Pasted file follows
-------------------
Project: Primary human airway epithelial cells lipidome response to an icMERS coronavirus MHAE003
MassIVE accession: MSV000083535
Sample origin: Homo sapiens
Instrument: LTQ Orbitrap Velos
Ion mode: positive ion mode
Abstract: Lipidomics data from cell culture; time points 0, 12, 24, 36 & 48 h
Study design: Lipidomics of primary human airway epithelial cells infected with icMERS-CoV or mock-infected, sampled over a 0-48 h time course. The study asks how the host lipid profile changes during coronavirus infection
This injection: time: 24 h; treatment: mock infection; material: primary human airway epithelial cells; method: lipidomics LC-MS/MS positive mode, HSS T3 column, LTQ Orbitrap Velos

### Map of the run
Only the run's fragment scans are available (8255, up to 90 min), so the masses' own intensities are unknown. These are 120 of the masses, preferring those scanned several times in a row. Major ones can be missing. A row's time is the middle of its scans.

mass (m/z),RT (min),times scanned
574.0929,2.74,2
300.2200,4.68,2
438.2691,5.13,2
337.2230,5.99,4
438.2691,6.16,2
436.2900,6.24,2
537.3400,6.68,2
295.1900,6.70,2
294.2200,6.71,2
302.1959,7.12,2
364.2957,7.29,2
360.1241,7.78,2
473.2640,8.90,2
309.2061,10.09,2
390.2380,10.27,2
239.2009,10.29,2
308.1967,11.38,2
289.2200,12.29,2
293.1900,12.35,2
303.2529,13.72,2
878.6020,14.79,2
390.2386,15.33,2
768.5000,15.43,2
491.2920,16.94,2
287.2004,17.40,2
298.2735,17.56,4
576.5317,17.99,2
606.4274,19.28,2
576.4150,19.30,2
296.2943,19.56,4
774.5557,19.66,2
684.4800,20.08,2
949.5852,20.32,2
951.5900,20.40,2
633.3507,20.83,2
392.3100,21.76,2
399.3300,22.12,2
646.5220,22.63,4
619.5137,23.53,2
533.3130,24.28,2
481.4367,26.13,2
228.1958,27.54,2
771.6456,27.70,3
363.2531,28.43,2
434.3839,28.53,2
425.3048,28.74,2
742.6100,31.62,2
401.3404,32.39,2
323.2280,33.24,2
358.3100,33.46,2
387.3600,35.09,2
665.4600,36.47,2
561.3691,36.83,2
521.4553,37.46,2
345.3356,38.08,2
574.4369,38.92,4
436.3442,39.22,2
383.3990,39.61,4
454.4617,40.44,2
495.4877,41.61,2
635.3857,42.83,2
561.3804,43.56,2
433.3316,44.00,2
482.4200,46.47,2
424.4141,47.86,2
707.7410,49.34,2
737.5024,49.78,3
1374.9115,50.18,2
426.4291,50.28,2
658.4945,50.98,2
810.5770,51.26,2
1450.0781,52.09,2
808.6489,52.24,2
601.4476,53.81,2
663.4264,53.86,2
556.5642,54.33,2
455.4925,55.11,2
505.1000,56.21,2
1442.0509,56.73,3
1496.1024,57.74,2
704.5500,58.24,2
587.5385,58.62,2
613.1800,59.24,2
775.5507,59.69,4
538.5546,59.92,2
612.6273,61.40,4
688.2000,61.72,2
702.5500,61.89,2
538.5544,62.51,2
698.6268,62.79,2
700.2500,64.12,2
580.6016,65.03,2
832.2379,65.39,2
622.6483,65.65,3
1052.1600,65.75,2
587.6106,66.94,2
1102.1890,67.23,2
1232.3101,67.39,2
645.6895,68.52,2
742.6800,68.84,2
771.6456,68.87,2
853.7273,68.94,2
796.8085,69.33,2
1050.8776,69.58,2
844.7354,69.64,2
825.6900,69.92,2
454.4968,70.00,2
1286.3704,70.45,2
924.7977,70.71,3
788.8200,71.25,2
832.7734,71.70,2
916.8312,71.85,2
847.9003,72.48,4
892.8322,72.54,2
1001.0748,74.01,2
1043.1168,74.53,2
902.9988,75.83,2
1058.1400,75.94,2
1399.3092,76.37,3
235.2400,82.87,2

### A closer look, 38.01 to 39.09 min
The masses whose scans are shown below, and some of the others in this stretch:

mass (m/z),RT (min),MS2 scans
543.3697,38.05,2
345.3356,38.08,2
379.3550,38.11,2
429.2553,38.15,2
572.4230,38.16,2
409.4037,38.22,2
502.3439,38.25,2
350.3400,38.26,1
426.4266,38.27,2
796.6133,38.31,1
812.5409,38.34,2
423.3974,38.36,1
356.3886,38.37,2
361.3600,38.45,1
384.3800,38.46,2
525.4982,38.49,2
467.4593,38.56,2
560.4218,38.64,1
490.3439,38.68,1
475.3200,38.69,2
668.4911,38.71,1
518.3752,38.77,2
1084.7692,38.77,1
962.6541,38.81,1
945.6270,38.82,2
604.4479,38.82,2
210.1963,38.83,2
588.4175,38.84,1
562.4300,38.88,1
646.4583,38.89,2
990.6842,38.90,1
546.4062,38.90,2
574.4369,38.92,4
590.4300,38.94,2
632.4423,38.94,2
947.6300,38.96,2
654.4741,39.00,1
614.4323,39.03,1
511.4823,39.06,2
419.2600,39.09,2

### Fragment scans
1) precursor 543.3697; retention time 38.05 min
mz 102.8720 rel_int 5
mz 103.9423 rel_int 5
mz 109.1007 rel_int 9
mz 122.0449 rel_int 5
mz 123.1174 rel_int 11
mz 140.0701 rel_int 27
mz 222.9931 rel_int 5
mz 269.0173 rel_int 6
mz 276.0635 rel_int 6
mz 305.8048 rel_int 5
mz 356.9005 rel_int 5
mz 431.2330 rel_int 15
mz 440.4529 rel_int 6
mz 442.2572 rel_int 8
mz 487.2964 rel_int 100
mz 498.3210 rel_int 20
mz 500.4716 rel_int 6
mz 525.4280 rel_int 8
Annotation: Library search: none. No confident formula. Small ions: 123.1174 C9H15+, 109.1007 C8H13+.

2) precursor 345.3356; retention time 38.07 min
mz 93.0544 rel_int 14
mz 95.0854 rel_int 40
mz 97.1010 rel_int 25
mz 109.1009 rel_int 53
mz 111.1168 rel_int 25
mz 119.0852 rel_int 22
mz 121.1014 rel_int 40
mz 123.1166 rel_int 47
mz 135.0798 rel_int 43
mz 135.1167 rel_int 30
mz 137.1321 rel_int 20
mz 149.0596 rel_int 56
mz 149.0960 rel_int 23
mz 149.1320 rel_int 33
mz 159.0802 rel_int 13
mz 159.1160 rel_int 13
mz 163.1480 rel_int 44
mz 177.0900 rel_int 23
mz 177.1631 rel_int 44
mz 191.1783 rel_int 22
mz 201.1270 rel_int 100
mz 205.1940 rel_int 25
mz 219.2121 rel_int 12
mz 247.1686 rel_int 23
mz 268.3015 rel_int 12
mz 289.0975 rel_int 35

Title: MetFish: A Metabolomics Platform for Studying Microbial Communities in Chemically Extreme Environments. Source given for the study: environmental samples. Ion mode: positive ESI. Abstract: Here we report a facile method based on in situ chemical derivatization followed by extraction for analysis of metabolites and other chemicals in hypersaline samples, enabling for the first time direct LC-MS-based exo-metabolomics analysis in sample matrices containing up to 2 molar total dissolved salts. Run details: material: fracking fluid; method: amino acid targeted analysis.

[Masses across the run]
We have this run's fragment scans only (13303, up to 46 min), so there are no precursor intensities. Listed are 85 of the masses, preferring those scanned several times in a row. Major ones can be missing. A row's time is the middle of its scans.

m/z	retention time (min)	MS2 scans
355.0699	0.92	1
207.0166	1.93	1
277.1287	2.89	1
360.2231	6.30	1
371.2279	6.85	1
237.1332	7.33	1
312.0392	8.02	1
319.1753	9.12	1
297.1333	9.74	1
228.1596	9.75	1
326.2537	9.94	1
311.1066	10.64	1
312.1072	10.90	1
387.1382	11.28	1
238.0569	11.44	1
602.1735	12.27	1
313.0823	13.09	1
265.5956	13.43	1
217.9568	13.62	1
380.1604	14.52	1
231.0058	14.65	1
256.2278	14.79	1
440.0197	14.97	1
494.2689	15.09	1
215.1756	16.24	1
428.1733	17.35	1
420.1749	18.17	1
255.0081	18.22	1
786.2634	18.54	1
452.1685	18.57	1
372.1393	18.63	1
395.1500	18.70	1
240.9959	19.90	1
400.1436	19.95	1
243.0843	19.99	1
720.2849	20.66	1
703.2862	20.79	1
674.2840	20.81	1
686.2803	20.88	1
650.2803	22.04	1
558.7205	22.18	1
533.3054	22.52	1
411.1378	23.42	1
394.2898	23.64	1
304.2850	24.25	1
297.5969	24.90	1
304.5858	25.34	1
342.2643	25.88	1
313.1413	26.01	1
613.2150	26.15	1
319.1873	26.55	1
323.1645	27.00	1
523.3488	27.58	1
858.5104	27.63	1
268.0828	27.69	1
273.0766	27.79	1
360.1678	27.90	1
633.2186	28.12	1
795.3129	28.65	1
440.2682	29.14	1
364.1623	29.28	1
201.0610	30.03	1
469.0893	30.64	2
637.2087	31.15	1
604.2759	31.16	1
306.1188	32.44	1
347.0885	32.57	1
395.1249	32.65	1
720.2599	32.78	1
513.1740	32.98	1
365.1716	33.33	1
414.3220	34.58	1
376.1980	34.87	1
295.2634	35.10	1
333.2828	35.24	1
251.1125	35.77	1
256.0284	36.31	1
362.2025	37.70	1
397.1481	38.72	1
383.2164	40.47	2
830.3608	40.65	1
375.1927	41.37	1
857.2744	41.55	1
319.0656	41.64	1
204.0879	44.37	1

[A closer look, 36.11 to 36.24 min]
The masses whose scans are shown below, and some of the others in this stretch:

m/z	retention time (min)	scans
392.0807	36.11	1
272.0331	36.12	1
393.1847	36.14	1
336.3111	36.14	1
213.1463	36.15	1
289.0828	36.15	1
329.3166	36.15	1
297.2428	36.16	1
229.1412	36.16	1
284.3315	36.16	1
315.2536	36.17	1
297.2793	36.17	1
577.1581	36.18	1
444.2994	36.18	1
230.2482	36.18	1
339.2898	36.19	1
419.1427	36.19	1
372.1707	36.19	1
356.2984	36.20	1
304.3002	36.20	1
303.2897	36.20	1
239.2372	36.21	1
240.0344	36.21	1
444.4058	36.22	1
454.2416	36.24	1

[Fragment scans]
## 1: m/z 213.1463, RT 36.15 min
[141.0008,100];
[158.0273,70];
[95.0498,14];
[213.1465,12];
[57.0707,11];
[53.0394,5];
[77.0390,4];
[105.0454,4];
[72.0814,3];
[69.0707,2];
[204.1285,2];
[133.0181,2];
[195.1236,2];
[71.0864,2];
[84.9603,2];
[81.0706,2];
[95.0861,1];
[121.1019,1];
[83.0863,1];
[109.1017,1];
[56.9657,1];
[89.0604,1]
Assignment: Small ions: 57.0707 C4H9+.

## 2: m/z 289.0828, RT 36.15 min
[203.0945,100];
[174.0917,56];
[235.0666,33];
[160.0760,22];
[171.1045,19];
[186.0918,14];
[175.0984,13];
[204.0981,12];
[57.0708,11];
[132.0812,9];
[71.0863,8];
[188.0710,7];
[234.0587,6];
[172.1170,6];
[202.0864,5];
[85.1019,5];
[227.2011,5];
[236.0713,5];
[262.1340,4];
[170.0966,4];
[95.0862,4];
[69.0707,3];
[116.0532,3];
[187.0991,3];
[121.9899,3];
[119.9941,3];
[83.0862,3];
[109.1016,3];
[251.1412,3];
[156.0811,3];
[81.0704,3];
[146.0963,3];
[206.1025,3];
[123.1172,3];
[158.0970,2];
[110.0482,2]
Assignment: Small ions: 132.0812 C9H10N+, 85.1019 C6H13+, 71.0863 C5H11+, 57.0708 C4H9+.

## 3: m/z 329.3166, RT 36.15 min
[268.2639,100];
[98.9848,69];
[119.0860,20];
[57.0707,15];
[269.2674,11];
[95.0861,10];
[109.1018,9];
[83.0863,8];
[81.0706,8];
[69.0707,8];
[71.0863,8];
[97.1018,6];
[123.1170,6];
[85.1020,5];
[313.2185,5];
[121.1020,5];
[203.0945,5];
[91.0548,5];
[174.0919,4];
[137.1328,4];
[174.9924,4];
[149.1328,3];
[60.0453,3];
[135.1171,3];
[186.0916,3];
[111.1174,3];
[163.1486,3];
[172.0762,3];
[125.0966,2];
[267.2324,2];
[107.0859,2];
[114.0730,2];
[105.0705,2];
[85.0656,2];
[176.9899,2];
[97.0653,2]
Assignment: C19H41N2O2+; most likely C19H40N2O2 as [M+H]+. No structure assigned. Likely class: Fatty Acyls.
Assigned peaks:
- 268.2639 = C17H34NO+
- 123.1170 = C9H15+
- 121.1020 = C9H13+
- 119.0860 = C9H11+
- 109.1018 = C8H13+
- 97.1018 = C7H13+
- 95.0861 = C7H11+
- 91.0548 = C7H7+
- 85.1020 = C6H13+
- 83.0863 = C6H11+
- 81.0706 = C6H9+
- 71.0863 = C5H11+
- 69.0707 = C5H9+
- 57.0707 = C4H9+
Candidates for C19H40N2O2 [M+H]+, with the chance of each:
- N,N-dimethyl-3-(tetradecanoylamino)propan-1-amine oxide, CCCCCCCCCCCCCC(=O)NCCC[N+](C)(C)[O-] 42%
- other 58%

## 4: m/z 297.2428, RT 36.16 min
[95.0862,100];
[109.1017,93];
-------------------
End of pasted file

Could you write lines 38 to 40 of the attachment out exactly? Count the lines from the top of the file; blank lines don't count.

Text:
576.5317,17.99,2
606.4274,19.28,2
576.4150,19.30,2